“Of making many books there is no end and much study wearies the body.”
– Ecclesiastes 12:12, NIV
More Than Words
If you’re around me long enough, you’ll likely notice that I like words. I enjoy games like Boggle and Scrabble. In my downtime I read and write poetry. I attend the Festival of Faith & Writing every two years. And on more than a few occasions, I’ve been accused of making up words.
I love words so much that I’ve pursued vocations that immerse me almost daily in written words. I’m a pastor in a Christian tradition that has been described as “People of the Book” and in a denomination that has made much of academic study, employing a vast repertoire of words in our pursuit of theological precision. I have a library in my office and another one at home with far more books than I’ve been able to read (yet). Words light up the playground of my imagination as I explore the emotions and inklings stirring within me and encounter the many layered contours of the world around me.
While I would love a retreat that allowed me time and space to curl up and read more books, I’ve discovered along the way that words are never enough. Though I see great value in reading and writing, I realize the truth of Ecclesiastes’ conclusion that “much study wearies the body.” The Bible also expresses it this way: “Do not merely listen to the Word, and so deceive yourselves. Do what it says.” (James 1:22) In his book, You are What You Love, Jamie Smith contends that humans are more than a brain-on-a-stick. I continue to find that image helpful in remembering that our faith, and indeed our reality, is always meant to be more than words.
But much of my own discipleship has been focused on words. Growing up – and even into seminary – the conversations about discipleship centered around what knowledge we needed to learn about God, about the Bible, and about theology. We had conversations about what it meant to believe in God. We spent time talking at the dinner table about a scripture passage or a devotional. We had Bible classes in school and I even learned a couple biblical languages to better understand the words of our faith. Seldom, however, did someone say “Come, follow me and I’ll show you what faith looks like.”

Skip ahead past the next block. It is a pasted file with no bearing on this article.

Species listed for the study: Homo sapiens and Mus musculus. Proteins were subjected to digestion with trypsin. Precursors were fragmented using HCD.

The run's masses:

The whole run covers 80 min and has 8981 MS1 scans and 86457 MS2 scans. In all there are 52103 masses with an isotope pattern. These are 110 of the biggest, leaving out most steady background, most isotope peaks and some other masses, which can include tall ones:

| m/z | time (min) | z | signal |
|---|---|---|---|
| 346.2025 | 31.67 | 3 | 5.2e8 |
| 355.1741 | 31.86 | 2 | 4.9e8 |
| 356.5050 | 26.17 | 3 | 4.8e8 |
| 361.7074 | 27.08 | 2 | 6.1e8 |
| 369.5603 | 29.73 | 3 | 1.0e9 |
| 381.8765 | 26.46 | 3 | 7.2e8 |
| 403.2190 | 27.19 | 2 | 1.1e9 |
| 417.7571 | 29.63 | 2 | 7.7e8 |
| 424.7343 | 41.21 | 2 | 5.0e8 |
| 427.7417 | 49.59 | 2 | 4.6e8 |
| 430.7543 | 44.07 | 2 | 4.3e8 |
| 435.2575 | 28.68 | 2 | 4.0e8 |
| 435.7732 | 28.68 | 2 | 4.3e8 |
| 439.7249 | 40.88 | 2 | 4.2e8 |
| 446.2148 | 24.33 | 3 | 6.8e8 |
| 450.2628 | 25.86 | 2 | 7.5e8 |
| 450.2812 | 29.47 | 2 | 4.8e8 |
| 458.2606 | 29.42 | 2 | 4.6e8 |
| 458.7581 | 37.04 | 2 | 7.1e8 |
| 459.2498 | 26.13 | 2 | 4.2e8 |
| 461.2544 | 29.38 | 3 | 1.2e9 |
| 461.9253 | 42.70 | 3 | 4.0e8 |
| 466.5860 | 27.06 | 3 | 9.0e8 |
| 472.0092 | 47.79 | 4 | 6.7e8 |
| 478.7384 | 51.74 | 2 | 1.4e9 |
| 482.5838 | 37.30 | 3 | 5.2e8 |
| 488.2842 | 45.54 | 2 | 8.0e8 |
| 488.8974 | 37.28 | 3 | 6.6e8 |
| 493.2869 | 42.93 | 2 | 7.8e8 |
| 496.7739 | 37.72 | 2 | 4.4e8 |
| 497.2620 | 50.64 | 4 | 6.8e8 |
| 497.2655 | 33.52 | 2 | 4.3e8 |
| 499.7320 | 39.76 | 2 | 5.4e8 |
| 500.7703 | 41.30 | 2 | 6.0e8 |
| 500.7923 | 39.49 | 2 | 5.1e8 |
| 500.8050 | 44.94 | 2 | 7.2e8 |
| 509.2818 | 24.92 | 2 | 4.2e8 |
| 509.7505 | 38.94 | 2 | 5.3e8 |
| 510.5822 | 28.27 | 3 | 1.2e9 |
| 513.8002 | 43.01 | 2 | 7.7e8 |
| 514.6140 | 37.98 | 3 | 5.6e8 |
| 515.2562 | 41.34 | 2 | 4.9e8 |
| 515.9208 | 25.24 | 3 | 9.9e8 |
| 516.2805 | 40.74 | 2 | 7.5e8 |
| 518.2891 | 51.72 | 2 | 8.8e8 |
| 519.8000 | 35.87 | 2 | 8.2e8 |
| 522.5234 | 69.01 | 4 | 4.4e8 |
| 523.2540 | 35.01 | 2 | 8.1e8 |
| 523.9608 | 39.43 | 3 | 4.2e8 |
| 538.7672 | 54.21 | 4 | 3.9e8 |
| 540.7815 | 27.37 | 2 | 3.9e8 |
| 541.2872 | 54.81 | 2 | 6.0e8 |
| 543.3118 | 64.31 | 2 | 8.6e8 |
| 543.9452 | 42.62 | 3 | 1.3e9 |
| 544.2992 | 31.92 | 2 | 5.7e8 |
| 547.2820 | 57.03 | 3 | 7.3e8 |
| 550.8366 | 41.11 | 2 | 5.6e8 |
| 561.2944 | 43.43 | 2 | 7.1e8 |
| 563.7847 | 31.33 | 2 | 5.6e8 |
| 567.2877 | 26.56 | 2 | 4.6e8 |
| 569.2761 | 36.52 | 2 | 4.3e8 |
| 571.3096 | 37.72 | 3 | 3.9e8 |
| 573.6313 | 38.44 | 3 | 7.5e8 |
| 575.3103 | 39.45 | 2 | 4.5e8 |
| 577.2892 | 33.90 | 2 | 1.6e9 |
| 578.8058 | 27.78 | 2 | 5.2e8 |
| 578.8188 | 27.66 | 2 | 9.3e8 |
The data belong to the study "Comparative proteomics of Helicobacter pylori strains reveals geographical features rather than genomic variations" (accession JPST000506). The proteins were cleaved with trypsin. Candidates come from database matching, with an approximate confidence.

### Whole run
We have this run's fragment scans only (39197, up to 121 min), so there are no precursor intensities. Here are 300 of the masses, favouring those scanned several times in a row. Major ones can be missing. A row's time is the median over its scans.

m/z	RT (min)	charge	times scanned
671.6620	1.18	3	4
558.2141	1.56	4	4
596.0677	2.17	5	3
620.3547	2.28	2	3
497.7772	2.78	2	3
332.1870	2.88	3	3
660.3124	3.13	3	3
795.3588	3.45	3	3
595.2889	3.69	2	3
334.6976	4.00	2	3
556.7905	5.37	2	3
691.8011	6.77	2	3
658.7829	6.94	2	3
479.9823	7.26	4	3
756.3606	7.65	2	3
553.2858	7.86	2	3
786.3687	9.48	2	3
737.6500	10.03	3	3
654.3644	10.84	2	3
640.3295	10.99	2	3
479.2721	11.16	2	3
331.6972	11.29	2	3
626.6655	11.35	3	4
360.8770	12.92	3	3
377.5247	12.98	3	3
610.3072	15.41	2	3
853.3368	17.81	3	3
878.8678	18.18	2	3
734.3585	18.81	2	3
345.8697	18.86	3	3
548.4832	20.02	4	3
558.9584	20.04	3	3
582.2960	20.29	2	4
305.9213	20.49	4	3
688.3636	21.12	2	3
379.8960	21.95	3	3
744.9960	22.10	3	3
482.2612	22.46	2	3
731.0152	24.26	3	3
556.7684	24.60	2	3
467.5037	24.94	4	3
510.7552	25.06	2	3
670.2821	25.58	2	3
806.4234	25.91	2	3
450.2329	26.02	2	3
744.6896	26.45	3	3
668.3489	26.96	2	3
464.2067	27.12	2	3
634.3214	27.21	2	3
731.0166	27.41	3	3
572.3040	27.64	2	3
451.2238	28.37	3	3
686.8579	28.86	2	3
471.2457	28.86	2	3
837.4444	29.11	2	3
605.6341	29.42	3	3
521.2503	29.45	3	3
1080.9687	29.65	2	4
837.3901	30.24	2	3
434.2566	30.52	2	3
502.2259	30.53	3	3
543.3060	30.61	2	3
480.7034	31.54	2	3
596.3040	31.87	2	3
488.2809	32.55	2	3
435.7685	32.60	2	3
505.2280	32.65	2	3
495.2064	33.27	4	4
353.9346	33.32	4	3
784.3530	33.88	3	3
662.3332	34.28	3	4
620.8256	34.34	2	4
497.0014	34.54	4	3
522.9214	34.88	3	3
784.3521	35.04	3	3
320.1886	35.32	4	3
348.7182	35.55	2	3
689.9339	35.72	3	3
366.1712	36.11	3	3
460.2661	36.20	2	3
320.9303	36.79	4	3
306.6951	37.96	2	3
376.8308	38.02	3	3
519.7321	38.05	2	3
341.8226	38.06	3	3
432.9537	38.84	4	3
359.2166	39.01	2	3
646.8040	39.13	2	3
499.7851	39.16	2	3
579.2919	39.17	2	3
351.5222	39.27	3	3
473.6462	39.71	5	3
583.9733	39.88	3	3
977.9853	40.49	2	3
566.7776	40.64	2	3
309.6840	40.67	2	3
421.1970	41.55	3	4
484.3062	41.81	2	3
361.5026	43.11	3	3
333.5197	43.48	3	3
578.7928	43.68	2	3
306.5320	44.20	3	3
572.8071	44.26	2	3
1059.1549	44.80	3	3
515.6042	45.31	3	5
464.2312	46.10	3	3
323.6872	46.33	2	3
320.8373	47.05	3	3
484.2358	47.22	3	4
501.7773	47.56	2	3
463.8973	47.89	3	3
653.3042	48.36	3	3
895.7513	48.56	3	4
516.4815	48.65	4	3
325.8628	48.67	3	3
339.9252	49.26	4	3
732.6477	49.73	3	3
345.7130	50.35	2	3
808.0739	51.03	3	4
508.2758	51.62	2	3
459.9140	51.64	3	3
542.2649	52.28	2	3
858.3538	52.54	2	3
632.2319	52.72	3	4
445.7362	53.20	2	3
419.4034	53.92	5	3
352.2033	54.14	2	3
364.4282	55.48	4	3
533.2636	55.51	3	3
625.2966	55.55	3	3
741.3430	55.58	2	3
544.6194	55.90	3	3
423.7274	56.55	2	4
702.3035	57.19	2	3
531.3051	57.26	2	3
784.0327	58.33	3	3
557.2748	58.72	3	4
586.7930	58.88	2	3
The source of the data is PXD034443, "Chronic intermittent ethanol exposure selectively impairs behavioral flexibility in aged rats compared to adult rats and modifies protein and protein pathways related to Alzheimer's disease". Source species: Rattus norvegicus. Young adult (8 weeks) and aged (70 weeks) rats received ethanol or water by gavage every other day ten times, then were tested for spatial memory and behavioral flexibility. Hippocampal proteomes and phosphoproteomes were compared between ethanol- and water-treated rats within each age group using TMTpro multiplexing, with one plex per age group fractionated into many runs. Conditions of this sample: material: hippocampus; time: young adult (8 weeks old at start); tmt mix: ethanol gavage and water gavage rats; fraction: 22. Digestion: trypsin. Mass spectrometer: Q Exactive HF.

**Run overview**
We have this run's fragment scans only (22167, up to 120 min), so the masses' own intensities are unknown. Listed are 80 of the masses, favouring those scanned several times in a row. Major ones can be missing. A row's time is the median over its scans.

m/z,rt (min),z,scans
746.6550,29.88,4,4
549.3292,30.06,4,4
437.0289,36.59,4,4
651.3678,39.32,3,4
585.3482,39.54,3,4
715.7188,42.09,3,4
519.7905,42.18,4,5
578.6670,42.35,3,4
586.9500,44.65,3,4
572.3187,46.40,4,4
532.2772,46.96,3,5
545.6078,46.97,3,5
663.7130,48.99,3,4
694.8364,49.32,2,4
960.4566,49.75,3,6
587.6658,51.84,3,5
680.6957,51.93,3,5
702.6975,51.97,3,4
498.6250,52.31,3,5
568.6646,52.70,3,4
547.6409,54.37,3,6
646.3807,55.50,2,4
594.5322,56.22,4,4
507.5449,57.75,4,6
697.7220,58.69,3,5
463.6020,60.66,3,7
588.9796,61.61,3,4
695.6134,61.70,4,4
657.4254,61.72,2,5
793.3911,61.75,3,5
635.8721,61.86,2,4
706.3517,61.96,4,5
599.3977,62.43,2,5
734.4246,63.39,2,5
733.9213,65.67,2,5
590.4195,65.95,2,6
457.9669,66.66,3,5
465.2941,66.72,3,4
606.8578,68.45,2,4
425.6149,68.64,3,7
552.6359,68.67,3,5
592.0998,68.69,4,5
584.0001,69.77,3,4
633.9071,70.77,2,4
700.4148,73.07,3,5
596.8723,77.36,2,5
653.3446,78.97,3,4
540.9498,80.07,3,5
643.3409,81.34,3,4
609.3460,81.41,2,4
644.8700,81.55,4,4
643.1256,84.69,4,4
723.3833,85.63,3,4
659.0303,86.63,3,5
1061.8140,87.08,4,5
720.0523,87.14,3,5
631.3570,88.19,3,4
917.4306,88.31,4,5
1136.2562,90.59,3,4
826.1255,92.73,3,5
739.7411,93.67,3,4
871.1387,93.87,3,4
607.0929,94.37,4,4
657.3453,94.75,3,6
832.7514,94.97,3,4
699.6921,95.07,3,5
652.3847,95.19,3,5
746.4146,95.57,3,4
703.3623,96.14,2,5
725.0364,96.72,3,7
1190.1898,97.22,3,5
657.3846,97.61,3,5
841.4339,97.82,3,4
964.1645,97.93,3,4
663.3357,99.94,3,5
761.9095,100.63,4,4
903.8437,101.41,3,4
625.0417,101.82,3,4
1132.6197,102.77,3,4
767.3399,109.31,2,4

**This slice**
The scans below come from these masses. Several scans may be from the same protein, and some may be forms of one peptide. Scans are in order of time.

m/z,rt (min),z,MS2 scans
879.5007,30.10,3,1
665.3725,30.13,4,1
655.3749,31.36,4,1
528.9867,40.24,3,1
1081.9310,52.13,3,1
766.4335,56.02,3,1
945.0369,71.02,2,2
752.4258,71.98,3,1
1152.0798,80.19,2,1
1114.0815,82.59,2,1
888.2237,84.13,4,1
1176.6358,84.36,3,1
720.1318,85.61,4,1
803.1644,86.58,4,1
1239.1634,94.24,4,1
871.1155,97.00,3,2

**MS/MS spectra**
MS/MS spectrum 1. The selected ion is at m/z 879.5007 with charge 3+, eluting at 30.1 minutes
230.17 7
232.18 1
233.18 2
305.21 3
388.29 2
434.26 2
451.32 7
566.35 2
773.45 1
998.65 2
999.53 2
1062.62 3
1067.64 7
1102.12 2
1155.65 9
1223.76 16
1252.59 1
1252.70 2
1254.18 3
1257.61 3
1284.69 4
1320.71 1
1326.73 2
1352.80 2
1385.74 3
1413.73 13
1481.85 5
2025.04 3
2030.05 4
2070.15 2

In all fairness, I have learned much about how to live a faithful life by observing others in the Christian community, including my own parents. But there seems to be quite a contrast in that we have all sorts of structures – Sunday School, sermons, Christian schools, devotional booklets – that teach us what to believe, but not many structures that mentor us or coach us into living our faith within our day-to-day realities.
In playing several sports while I grew up, the best coached teams taught us about the game in the context of practices where we attempted to play the game. We learned strategy, purpose, and even appreciation for the history of the sport, while being shown how to field a grounder, steal the basketball, or make a safe, clean tackle.
And so, I’ve been wondering lately, what could a whole-life discipleship look like? In what ways can our discipleship become more attentive to how we live as Christians, rather than focusing on just what we believe as Christians? As John says in his first letter, “Whoever claims to live in him must live as Jesus did.” (1 John 2:6)
When it comes down to it, our hope in writing these posts is to use our words to point us towards ways we can live more fully and more faithfully as God’s people. Or to say it from a slightly different angle, these posts will be an invitation into a life of following Jesus Christ that is much more than words.